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Hopkins or not, Cardinals will go as far as Kyler Murray takes them

Johnny Venerable Avatar
December 18, 2021

Contrary to popular belief outside of the state of Arizona, the Cardinals season didn’t end this week.

Sure, the team lost a pivotal division matchup against the surging LA Rams that may very well cost them the NFC’s top seed. On top of that, Sean McVay and company suddenly find themselves a mere one game out from potentially overtaking the Cardinals for first place in the NFC West.

Oh, and DeAndre Hopkins needs surgery on a torn MCL.

“That’s a big hit. That’s a guy we all love and trust out there on the field,” said Kyler Murray when asked about the injury. “This is a long season and not all the time are you gonna make it to the end with your full army.”

Even with the sudden adversity hitting this team, the Arizona Cardinals can still win their first Super Bowl title this season. The most important factor being because they have a healthy Kyler Murray primed and ready to go for the most important stretch run of his young career. As we’ve seen so many times in the desert, this has not always been the case.

Unlike this season, Arizona Cardinal postseason contenders of years past were not the benefactor of healthy quarterback play heading into January. Both Carson Palmer and Drew Stanton suffered season ending injuries during the 2014 campaign that ultimately led to an embarrassing performance by Ryan Lindley in the wild card round. The following year, despite a banner season, the aforementioned Palmer was quickly compromised thanks to a dislocated finger injury suffered again the Packers on December 27. As a result, Palmer was forced to alter his throwing motion and was never the same.

In both instances, the Cardinals were counting on the health and well being of a quarterback that was a mere two seasons away from retirement. Compare that to Murray, who is only 24 years of age, and the former first overall pick should be gearing up for a leap in both production and results. When the Cardinals drafted Murray, Arizona brass envisioned scenarios such as this where their young signal caller was presented with an opportunity elevate others toward playoff success. Accolades aside, Murray’s reputation as a premier NFL quarterback will ultimately be decided with how he’s able to finish seasons.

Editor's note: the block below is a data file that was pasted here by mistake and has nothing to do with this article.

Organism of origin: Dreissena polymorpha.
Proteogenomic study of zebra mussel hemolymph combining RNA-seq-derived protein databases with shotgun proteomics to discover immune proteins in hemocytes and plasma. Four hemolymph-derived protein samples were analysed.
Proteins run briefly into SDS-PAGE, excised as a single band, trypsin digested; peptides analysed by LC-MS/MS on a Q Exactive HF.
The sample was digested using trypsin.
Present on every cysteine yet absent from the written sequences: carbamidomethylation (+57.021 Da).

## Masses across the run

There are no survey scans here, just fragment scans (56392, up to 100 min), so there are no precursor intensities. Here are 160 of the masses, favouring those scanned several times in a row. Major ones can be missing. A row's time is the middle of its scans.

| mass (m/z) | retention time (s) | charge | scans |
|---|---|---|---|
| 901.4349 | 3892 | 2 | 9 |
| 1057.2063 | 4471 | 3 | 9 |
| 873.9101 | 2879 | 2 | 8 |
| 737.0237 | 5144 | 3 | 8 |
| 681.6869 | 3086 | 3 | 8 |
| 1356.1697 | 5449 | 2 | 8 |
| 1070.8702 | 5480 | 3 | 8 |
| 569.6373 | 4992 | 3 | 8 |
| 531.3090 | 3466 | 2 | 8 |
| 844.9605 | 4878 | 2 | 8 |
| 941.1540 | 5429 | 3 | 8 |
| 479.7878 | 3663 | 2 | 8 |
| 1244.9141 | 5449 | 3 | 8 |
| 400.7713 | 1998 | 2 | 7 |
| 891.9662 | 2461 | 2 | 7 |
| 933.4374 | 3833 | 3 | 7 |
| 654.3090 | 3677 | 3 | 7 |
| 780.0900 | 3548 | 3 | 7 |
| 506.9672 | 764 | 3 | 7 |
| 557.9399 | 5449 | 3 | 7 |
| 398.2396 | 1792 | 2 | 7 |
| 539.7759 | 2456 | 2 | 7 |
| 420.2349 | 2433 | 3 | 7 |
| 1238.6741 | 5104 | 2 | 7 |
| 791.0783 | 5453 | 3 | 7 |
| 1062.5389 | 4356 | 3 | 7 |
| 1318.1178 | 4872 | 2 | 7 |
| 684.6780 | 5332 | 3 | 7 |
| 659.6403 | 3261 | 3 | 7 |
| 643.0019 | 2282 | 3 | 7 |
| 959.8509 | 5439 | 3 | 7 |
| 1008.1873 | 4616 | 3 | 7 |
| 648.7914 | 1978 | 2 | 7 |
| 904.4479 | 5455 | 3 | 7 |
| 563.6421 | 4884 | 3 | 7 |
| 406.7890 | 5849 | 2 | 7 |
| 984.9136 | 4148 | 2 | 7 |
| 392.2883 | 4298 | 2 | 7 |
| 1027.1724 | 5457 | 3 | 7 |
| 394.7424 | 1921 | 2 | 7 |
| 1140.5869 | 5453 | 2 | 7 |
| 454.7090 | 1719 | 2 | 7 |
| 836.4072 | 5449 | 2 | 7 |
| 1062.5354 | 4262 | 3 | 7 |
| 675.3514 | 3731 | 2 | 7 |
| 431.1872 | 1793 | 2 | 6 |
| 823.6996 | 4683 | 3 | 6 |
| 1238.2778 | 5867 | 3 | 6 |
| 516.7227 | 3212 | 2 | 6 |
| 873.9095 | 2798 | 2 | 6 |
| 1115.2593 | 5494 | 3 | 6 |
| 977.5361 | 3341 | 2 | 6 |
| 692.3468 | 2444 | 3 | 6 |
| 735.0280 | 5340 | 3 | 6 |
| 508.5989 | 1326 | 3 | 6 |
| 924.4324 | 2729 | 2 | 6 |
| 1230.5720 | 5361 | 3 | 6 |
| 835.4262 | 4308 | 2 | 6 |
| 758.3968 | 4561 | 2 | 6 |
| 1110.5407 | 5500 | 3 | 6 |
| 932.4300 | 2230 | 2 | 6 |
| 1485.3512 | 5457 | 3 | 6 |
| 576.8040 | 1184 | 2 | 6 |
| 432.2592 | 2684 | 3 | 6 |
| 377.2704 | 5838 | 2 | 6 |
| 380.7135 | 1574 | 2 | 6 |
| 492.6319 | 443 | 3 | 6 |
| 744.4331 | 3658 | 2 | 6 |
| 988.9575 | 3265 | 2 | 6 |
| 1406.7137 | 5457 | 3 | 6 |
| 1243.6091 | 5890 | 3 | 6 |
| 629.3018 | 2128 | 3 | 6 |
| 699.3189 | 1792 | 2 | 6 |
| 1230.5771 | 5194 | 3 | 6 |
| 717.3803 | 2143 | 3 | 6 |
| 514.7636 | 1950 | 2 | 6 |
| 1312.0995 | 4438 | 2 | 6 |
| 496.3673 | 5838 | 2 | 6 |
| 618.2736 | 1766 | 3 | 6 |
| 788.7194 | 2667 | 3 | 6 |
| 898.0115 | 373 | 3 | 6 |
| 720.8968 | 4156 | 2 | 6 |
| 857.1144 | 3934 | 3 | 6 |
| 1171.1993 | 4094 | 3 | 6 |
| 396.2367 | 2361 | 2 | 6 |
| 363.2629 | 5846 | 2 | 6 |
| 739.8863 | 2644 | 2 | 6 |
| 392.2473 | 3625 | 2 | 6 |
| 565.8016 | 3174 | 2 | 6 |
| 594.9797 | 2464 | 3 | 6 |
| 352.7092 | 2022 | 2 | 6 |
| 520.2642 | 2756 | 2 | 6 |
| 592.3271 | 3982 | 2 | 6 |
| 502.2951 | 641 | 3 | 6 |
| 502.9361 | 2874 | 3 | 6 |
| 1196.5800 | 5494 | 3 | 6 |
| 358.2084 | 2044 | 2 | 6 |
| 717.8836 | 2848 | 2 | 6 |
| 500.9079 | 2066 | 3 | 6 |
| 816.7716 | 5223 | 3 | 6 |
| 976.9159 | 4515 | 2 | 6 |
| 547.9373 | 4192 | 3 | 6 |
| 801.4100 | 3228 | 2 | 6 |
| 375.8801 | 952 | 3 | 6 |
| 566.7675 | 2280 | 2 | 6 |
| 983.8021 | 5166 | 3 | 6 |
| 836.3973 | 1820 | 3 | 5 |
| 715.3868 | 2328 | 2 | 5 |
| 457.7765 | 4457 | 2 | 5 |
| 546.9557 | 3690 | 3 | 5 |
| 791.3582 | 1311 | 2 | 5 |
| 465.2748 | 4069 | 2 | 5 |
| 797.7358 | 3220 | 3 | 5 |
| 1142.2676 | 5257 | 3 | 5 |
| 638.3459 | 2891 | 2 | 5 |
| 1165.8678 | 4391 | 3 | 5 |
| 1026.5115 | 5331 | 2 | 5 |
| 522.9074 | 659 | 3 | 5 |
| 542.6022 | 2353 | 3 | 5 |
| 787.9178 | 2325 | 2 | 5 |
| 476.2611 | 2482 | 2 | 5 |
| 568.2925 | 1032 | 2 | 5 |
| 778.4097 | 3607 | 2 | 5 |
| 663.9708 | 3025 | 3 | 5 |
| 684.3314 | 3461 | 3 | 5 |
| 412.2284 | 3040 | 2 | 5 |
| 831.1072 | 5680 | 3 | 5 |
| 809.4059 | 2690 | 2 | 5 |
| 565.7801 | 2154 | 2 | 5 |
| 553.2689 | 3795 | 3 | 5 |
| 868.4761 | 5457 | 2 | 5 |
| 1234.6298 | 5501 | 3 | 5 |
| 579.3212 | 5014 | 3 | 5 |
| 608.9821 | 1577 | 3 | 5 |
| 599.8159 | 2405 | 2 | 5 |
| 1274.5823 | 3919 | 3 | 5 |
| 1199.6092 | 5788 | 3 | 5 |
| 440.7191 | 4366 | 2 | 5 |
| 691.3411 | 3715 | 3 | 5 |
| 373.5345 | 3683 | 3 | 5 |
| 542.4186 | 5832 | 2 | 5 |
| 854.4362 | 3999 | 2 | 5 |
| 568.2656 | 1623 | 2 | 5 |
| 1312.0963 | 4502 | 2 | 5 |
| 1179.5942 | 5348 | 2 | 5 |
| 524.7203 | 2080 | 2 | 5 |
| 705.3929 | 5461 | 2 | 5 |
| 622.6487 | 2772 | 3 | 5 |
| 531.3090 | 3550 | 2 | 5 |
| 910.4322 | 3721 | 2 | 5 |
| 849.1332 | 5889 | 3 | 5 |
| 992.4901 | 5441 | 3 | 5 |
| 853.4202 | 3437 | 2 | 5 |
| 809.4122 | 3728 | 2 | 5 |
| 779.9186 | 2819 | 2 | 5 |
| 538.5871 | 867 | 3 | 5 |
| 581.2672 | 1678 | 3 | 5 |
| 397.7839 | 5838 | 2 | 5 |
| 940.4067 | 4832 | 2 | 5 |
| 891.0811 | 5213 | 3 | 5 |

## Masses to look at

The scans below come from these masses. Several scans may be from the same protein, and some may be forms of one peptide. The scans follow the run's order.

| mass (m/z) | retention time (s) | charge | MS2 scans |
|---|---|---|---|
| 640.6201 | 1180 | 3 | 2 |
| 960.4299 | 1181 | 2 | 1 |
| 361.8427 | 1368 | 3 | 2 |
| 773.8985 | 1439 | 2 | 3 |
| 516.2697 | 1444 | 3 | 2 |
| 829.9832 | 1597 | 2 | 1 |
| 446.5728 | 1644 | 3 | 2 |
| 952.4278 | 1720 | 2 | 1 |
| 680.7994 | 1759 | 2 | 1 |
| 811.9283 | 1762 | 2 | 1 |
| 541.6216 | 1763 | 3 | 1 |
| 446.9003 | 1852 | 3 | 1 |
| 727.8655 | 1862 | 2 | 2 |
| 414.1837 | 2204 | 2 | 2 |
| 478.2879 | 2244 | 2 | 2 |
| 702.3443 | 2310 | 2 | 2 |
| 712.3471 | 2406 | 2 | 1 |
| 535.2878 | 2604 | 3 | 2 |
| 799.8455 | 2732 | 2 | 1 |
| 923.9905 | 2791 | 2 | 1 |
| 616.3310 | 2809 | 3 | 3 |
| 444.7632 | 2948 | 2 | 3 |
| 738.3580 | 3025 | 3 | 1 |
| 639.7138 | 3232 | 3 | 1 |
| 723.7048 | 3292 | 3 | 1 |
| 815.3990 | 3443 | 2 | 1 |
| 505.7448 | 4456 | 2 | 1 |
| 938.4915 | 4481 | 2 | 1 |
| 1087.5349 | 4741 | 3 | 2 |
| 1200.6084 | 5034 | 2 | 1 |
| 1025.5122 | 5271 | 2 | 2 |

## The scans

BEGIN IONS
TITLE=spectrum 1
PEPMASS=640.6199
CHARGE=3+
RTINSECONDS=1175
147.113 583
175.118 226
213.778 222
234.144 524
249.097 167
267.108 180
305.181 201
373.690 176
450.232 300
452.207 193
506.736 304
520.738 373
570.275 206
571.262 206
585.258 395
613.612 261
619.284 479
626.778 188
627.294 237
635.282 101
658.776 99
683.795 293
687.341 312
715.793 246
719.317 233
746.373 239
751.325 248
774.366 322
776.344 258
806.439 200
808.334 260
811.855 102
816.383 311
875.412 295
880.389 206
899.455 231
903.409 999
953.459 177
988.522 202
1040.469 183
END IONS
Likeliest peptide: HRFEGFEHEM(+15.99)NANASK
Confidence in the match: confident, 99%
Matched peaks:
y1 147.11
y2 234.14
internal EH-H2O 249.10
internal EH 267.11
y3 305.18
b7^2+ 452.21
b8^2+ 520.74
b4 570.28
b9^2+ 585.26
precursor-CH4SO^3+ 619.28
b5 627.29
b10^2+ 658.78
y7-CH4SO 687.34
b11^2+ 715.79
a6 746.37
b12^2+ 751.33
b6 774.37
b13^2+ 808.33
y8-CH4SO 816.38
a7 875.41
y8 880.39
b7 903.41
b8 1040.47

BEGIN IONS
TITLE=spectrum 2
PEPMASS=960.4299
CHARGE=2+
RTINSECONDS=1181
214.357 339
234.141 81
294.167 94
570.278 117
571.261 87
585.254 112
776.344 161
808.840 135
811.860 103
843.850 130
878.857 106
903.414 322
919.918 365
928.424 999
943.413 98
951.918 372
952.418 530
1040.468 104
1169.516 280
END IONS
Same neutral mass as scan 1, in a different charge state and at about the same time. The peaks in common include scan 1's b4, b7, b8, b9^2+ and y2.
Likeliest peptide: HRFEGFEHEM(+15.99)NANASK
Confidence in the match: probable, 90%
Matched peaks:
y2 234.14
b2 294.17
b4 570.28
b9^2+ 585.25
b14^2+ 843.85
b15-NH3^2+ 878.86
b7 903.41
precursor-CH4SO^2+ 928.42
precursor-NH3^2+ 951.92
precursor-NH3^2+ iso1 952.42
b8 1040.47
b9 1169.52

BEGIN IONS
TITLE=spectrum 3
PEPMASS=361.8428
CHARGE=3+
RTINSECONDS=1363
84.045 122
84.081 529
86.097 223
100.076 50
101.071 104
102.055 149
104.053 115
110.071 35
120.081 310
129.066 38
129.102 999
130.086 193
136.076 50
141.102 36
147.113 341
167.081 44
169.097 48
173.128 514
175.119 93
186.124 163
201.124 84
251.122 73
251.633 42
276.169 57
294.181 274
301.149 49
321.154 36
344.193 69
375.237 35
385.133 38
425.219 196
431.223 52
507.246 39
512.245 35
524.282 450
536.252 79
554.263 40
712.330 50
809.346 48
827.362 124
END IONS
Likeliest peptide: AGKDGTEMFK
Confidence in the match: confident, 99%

While the sample size is small, Kyler Murray is 5 and 7 in December games as a pro with 19 total touchdowns to 12 interceptions.

As far as Murray’s weaponry sans DeAndre Hopkins, there is still a gluttony of talent to work with. Both A.J. Green and Christian Kirk are having strong seasons, while rookie Rondale Moore is desperate for an expanded role downfield. Murray should be able to leverage the talents of Arizona’s remaining skilled players especially when you consider the pending return of running back Chase Edmonds. Credit should be given to both GM Steve Keim and coach Kliff Kingsbury on the team’s robust group of offensive starters, with ten different Arizona Cardinals having scored touchdowns this season.

It’s also worth nothing that, unlike 2020, the Cardinals’ passing attack has not been overly reliant on Hopkins. While he does lead the team in receiving touchdowns with eight, Hopkins did not reach 100 yards receiving in any game this season. As a result, the former Houston Texan is looking at career lows across the board in what will likely go down as a lost season.

What is not lost, however, is Arizona’s ability to continue racking up both points and victories on Sundays.

“We just gotta have guys behind him step up and I’m confident in every single one of those guys,” said Murray. “We’ve got a deep receiving room, we’ve got a deep running back room. We got a ton of skill.”

Similar to the Cardinals, numerous other contenders and their quarterbacks are dealing with adversity in the form of injuries. Green Bay’s Aaron Rodgers has seen a steady rotation of offensive linemen and skilled players alike, while Murray’s NFC West peer in LA’s Matthew Stafford has lost both his starting receiver (Robert Woods) and running back (Cam Akers) for the year. In today’s pandemic NFL landscape, everyone’s got problems but the great ones are able to differentiate themselves by how they respond.

It’s not hyperbole to say that the next 4-6 weeks are likely to shape an ever-evolving narrative surrounding young Murray. Should he shoulder the weight of this Cardinal offense en route to an eventual NFC West title and lengthy post season run, he’ll be commended nationally and likely rewarded with a historic contract extension. However, should Kyler Murray slip up down the stretch, be it via turnovers or reoccurring injury, questions will remain about he and his team’s inability to capitalize on such a historic start to the season (7-0).

If not now, when for Murray and the Cardinals?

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